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Re: What was the quid pro quo for Wassenaar countries?

Sprach John Gilmore <[email protected]>:
> 	*  And what did NSA offer, to convince many countries to
> 	   directly contradict policies that they had arrived at
> 	   during year-long public consultations with their own citizens?

Call me hopelessly paranoid, but I'm betting that none or nearly none
of the governments in the world want unrestricted crypto.  Hell, I'm
betting that none of the governments in the world are particularly
happy that crypto expertise exists outside of secretive government
research projects and intelligence agencies.  If they could go back to
the secret government-only crypto environment from before and during
WWII, they'd be ecstatic.  Public crypto expertise makes it hard for
governments to keep secrets from each other and their people, it makes
it (relatively) easy for the public to keep secrets from their
government, and in general makes governments REALLY nervous.

Sure, they talked with their people and the people were clear that
_they_ wanted unrestricted crypto.  And so the governments (those few
who actually pay attention to their public) made statements and passed
laws in support of unrestricted crypto... but their arms were being
twisted the whole time, and they were Displeased(tm).

If my statements have any bearing in reality, then it wouldn't take
very much lobbying at all on the NSA's part to convince the wassenaar
countries to change the agreement to restrict or totally ban crypto.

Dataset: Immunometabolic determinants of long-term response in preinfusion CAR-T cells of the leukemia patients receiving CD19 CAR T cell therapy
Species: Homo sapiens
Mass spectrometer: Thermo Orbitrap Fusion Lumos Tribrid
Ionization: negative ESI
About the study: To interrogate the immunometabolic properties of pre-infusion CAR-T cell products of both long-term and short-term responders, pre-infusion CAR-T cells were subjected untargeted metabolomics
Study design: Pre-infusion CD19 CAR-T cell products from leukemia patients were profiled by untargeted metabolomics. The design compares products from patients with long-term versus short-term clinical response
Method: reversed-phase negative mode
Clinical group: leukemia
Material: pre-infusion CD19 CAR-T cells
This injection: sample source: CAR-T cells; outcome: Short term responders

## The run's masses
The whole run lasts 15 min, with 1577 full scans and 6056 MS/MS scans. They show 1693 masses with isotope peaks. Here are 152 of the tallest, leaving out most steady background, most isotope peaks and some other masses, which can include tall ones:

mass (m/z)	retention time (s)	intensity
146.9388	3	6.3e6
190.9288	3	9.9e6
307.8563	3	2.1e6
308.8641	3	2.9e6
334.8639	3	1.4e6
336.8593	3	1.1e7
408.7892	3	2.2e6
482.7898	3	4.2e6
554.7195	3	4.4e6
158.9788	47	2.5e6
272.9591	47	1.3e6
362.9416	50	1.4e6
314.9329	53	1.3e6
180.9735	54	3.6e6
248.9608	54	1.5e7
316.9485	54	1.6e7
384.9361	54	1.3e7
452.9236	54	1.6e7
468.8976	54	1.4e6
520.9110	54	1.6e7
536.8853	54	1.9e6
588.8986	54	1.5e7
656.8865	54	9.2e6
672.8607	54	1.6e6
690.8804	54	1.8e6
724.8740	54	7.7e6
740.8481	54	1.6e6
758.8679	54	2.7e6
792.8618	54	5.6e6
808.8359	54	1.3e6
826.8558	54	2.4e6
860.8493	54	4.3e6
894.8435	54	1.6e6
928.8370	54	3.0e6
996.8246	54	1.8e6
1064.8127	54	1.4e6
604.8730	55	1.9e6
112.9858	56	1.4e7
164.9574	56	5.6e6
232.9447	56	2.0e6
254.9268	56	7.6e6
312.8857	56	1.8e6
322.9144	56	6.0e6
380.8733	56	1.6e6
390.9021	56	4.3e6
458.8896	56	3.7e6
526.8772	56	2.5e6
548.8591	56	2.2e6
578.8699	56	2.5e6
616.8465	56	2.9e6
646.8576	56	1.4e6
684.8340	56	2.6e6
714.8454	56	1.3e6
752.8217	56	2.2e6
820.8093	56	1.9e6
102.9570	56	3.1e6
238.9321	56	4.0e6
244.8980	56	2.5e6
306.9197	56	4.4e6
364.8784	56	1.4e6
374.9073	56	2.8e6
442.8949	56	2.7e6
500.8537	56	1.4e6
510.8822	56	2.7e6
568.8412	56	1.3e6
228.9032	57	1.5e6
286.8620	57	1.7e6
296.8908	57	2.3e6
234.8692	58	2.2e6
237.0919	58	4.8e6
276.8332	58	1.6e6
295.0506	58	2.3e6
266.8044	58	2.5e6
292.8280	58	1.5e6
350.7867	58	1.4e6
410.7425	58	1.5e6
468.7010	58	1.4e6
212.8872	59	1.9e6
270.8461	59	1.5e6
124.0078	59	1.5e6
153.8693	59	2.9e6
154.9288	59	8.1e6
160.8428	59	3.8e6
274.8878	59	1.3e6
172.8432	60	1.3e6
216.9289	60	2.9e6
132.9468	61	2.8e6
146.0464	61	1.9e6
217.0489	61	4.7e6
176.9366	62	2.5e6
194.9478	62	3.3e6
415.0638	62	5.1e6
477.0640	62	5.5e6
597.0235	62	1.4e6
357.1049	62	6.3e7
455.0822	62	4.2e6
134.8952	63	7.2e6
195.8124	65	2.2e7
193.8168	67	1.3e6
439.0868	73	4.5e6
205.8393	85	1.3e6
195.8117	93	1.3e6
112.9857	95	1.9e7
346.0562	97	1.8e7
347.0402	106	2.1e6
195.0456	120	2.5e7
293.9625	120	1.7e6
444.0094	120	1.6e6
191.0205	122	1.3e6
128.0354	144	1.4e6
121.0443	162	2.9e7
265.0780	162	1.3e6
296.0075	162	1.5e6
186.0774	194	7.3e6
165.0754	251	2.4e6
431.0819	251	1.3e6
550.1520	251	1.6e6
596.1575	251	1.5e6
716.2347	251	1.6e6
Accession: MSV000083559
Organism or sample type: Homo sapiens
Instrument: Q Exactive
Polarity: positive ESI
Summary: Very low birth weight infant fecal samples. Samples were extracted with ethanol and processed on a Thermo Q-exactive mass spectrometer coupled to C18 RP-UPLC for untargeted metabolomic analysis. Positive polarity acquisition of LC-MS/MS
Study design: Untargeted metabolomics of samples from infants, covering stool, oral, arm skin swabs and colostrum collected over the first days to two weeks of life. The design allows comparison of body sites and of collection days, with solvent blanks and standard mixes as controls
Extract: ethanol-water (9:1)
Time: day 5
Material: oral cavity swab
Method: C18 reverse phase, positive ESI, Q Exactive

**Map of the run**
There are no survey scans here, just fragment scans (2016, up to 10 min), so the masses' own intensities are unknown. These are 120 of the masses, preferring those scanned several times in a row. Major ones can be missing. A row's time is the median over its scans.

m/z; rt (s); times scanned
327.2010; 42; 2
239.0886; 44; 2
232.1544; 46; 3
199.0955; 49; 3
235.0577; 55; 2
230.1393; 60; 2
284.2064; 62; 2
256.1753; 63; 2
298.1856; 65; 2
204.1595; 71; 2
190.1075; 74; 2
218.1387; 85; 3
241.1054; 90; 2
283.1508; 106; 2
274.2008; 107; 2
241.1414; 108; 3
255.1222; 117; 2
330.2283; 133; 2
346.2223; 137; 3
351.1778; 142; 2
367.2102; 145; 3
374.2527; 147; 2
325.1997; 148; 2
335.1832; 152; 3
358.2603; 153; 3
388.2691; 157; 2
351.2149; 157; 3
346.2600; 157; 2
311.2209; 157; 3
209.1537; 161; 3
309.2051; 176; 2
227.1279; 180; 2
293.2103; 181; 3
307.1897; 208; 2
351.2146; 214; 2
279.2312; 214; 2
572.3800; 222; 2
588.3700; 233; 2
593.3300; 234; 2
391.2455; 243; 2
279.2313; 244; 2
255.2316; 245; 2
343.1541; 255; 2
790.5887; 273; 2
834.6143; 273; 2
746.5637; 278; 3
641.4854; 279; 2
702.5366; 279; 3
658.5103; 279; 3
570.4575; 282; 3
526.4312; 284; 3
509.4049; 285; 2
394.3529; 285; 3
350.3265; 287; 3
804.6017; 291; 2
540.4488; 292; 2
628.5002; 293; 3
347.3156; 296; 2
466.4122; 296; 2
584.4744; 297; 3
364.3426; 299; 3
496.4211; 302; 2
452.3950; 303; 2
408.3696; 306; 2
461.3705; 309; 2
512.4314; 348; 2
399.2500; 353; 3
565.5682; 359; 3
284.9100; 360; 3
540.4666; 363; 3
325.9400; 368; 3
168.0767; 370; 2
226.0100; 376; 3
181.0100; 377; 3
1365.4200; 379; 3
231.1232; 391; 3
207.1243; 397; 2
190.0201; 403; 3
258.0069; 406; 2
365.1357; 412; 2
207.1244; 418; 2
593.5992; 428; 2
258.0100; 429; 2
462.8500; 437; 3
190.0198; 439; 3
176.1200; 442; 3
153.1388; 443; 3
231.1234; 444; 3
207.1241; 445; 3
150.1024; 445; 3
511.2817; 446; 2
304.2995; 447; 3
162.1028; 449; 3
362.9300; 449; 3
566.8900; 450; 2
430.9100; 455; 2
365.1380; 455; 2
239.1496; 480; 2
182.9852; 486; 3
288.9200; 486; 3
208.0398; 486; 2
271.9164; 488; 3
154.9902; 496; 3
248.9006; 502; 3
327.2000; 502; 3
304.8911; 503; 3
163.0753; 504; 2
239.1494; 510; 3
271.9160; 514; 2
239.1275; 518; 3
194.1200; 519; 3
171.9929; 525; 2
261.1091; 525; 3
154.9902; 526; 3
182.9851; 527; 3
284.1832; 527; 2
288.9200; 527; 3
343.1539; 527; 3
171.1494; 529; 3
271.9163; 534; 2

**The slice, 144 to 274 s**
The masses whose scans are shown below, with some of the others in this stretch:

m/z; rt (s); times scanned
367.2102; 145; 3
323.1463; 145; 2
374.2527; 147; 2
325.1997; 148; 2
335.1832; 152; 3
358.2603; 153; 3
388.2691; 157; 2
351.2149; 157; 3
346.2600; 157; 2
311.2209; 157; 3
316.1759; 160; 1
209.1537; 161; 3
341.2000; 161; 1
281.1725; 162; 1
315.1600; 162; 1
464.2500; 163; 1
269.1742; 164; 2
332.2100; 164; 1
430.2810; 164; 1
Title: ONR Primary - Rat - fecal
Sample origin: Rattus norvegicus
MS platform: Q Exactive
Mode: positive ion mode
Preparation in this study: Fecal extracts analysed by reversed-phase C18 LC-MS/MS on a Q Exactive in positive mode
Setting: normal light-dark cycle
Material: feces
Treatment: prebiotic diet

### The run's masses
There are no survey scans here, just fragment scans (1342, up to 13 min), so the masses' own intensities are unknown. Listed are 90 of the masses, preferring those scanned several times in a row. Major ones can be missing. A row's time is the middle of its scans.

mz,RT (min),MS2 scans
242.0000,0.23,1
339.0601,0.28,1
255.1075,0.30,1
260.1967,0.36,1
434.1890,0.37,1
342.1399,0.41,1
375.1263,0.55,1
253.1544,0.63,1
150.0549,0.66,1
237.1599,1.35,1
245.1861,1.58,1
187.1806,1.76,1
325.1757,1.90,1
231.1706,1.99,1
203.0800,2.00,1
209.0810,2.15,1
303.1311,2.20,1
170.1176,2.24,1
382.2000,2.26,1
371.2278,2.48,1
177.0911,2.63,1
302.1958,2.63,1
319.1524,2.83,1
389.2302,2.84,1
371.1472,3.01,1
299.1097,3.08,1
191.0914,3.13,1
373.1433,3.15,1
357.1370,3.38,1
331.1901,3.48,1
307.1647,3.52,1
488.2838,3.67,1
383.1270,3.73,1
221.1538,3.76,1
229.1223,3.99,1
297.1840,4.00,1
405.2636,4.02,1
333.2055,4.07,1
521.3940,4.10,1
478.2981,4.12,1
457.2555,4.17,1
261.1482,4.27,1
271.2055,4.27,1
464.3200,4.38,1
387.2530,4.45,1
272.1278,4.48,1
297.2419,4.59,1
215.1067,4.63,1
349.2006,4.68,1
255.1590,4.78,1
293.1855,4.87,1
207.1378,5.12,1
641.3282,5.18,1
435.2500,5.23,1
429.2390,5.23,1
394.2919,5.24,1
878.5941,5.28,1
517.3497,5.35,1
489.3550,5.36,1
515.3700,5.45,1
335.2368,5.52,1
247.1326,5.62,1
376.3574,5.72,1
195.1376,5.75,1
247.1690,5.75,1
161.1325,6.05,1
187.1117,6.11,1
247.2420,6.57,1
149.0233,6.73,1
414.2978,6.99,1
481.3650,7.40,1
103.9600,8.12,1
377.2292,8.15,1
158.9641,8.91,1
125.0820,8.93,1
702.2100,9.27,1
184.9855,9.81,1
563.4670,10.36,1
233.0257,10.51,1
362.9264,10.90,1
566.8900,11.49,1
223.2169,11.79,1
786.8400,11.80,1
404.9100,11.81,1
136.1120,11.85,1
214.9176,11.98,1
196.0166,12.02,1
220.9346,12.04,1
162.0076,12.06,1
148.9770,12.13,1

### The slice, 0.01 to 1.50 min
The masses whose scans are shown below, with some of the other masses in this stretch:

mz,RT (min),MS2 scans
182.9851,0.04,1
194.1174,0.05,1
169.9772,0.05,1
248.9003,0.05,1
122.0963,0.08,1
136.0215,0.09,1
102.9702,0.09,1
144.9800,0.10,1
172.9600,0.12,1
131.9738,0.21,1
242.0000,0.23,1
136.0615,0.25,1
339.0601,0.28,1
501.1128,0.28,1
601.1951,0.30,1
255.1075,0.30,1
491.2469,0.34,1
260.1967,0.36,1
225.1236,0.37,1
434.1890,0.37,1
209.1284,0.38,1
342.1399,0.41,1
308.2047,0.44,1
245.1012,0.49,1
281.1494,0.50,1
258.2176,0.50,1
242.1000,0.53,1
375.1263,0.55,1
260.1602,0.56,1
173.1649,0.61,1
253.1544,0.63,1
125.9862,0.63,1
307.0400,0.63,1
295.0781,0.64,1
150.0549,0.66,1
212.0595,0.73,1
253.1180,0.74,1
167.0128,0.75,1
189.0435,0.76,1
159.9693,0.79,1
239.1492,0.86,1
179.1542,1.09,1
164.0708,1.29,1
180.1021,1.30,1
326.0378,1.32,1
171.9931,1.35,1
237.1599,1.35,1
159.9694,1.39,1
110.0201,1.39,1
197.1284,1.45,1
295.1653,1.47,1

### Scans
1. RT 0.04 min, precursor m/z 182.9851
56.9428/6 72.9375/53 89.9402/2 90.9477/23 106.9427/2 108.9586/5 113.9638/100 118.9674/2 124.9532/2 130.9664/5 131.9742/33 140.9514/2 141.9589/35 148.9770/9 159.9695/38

This lets the various governments go back to their people and claim
that they don't have any choice: wassenaar forces them to restrict
crypto... sorry.  The fact that most (almost certainly all) countries
don't act on treaties until (and if) they have passed implementing
legislation is completely lost on the people.  After all, a treaty is
a treaty, right?  It's like a contract between two people, except it's
between countries, right?  So they've agreed: why do we need laws to
implement it?  [I know those last three statements are false, but they
accurately represent the attitudes of all the people with whom I've
discussed the issue of treaty implementation.]

More and more, I see that treaties are no longer tools to create
agreement among governments, but are tools to allow governments to
sidestep the political costs associated with acting against their own
people's express desires.  For a very long time now, it has _appeared_
that European and North American governments agree with each other far
more readily than they agree with their own people.

Jon Paul Nollmann ne' Darren Senn                      [email protected]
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